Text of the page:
It’s been an inauspicious month for Premier Pauline Marois’ minority government.
First it tabled its so-called charter of Quebec values. Bill 60 – whose full, Orwellian name is the “Charter affirming the values of state secularism and religious neutrality and of equality between women and men, and providing a framework for accommodation requests” – seeks to ban public servants, broadly defined, from wearing religious symbols at work.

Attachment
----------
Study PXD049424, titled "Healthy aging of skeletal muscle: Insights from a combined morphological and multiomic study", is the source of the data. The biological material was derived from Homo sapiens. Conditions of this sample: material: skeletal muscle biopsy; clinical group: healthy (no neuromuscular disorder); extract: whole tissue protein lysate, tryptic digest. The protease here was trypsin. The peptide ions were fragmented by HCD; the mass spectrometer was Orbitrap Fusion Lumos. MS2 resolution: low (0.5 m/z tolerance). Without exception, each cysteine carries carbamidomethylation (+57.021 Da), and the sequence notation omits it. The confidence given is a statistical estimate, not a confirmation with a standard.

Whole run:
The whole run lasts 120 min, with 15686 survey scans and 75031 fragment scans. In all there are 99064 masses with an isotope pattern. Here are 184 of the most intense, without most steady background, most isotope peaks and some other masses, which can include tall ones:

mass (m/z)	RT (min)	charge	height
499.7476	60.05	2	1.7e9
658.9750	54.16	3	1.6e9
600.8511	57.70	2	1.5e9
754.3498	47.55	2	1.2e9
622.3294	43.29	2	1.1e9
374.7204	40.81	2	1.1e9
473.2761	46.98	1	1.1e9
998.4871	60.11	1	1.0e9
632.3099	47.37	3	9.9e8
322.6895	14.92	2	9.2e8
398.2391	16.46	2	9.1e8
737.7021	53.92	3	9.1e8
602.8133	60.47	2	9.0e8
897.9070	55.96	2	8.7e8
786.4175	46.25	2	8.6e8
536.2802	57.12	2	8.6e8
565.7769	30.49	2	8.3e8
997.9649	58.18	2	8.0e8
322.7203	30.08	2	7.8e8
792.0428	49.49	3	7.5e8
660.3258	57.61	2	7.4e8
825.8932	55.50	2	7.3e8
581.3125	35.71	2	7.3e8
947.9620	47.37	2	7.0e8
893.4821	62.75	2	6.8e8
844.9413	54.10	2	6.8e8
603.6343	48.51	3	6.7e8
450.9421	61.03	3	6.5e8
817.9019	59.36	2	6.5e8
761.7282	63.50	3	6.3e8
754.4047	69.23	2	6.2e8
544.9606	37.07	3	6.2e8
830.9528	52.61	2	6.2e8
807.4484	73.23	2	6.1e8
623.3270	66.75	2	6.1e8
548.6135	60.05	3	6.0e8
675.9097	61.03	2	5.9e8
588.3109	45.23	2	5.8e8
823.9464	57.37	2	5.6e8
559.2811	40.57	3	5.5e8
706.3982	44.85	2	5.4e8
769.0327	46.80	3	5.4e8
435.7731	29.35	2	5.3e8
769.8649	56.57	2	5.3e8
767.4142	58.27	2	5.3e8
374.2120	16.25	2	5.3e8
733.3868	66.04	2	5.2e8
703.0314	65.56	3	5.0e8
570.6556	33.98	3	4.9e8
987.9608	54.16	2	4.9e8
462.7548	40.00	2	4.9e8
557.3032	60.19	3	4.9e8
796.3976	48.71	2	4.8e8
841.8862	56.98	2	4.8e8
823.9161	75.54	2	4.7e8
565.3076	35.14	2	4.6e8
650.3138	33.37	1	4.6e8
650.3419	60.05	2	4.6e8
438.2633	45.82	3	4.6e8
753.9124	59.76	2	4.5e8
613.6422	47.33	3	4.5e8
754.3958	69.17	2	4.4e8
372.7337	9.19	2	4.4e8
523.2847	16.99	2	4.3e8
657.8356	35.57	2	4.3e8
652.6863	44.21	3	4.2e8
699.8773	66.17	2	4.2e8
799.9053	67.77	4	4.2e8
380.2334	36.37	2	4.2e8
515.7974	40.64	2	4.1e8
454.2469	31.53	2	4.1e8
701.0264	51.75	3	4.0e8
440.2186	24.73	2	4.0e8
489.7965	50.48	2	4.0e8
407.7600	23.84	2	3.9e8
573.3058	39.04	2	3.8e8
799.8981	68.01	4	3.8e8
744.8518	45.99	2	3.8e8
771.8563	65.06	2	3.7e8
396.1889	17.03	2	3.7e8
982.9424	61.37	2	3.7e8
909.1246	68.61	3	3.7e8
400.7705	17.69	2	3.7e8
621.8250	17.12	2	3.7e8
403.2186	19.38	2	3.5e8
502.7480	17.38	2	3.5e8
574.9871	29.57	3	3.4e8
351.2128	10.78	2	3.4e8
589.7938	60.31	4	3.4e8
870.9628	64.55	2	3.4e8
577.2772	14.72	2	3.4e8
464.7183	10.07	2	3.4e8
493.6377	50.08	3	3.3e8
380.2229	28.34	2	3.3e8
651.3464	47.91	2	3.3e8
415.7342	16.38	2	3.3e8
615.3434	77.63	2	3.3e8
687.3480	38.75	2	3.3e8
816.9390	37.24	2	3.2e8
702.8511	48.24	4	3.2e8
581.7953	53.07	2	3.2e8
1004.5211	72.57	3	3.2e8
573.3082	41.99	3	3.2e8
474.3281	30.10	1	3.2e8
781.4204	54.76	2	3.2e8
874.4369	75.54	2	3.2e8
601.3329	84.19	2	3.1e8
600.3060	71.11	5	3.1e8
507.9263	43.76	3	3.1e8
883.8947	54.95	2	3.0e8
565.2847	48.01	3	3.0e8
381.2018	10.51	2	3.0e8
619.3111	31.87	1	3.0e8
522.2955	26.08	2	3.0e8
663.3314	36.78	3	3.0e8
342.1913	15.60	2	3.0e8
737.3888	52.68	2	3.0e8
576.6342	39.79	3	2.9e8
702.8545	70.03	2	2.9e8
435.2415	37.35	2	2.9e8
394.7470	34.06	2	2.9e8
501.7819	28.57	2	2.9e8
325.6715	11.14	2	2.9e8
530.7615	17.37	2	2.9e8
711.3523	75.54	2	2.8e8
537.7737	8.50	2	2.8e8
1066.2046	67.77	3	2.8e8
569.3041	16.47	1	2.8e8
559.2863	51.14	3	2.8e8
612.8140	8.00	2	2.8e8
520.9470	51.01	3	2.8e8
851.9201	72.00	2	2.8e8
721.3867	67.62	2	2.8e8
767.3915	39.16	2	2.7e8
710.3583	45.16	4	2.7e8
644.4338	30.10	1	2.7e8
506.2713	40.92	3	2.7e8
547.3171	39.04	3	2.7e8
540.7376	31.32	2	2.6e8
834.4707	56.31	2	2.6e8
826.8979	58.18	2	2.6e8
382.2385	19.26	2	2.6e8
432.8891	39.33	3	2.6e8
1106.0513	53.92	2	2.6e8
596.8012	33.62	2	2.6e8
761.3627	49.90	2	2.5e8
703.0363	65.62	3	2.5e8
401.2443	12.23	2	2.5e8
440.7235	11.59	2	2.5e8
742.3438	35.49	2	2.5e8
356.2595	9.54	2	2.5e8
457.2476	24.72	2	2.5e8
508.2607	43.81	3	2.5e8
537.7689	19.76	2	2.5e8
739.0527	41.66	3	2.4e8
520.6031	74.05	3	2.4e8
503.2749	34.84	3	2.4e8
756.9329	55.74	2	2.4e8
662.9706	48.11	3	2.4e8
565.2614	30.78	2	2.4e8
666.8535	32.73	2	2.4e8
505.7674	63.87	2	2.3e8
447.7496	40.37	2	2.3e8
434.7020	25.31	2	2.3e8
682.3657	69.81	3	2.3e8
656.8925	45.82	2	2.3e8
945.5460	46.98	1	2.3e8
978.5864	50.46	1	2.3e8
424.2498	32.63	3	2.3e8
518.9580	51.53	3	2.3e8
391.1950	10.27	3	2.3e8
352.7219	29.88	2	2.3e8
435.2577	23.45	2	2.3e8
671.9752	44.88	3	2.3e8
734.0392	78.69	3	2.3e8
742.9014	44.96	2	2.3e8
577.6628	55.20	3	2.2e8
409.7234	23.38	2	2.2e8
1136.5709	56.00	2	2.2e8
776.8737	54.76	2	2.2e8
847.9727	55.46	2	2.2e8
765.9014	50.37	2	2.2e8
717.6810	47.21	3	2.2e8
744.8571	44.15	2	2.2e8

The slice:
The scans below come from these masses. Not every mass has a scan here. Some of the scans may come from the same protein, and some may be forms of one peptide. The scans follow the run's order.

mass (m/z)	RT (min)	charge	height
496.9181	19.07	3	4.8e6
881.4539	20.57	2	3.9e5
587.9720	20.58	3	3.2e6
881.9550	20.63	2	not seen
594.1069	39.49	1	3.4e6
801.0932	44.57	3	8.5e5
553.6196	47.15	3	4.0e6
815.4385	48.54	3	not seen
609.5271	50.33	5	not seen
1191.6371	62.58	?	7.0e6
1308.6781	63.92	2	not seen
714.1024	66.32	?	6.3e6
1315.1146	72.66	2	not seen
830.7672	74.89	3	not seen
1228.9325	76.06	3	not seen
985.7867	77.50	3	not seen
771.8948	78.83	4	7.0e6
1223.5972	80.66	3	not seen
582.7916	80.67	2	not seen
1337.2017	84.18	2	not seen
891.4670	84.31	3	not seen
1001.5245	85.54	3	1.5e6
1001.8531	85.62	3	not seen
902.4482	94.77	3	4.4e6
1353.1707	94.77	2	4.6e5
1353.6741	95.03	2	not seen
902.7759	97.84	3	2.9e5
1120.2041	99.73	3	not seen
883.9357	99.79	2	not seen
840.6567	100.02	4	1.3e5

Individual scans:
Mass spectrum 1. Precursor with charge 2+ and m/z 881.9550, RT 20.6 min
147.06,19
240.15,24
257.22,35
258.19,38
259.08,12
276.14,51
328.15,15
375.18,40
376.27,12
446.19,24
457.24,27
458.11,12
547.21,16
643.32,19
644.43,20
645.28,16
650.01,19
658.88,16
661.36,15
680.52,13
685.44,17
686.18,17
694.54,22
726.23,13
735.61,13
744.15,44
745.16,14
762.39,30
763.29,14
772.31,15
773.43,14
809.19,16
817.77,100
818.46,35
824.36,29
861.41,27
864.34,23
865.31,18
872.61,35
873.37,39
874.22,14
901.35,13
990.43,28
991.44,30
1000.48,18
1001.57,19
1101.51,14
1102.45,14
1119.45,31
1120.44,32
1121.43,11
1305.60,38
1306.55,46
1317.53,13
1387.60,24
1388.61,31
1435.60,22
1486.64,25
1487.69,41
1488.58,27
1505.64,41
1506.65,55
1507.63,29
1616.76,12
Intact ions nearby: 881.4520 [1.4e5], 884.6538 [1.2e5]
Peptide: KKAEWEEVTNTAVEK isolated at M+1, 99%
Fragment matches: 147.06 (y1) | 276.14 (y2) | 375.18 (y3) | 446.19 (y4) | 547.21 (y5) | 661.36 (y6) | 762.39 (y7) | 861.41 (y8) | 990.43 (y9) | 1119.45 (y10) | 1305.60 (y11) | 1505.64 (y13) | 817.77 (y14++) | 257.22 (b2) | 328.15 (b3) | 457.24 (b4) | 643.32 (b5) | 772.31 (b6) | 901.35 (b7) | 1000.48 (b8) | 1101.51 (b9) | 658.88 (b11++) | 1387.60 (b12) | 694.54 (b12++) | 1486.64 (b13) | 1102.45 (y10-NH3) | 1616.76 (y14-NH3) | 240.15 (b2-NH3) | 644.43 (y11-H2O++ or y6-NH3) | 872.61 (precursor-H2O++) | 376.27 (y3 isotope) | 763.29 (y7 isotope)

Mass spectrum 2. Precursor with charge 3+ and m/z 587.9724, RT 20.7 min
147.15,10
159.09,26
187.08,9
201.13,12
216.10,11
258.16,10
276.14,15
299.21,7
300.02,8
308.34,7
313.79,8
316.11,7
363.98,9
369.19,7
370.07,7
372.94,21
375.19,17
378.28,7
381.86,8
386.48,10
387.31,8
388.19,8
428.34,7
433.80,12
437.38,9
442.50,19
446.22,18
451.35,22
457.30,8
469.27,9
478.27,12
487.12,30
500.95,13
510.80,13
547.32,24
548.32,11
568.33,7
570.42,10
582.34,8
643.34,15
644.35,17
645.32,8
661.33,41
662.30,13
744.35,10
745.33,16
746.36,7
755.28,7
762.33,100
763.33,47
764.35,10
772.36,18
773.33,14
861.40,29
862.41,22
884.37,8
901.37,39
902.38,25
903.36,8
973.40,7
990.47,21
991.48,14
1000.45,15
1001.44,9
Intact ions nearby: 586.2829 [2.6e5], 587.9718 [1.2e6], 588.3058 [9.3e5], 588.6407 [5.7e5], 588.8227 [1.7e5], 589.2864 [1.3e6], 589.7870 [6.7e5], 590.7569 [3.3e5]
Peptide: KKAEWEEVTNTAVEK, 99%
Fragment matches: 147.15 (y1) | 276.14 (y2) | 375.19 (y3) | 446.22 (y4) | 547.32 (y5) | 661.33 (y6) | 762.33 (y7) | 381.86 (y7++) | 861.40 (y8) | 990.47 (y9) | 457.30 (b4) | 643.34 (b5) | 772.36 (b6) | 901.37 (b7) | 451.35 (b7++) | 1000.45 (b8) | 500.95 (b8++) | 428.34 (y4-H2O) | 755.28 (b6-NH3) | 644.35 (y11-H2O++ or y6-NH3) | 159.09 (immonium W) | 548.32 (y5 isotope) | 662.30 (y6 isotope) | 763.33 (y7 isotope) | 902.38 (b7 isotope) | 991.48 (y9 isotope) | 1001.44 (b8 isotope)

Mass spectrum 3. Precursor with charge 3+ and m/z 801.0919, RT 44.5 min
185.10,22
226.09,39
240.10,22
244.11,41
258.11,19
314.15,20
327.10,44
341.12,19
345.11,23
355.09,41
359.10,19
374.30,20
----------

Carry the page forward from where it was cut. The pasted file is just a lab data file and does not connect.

There’s no point sugar-coating the plan. It’s exclusionary and reactionary, plain and simple. As many critics have noted, it’s a classic case of a solution in search of a problem. There was – and is – little evidence that public servants can’t put aside their religious beliefs when doing their jobs.
But as is so often the case with divisive, wedge politics, the charter’s true purpose lies elsewhere. Bill 60 sacrifices minority rights in a craven effort to gain a majority and provoke a fight with Ottawa, with the ultimate aim of achieving separation for Quebec. Continue reading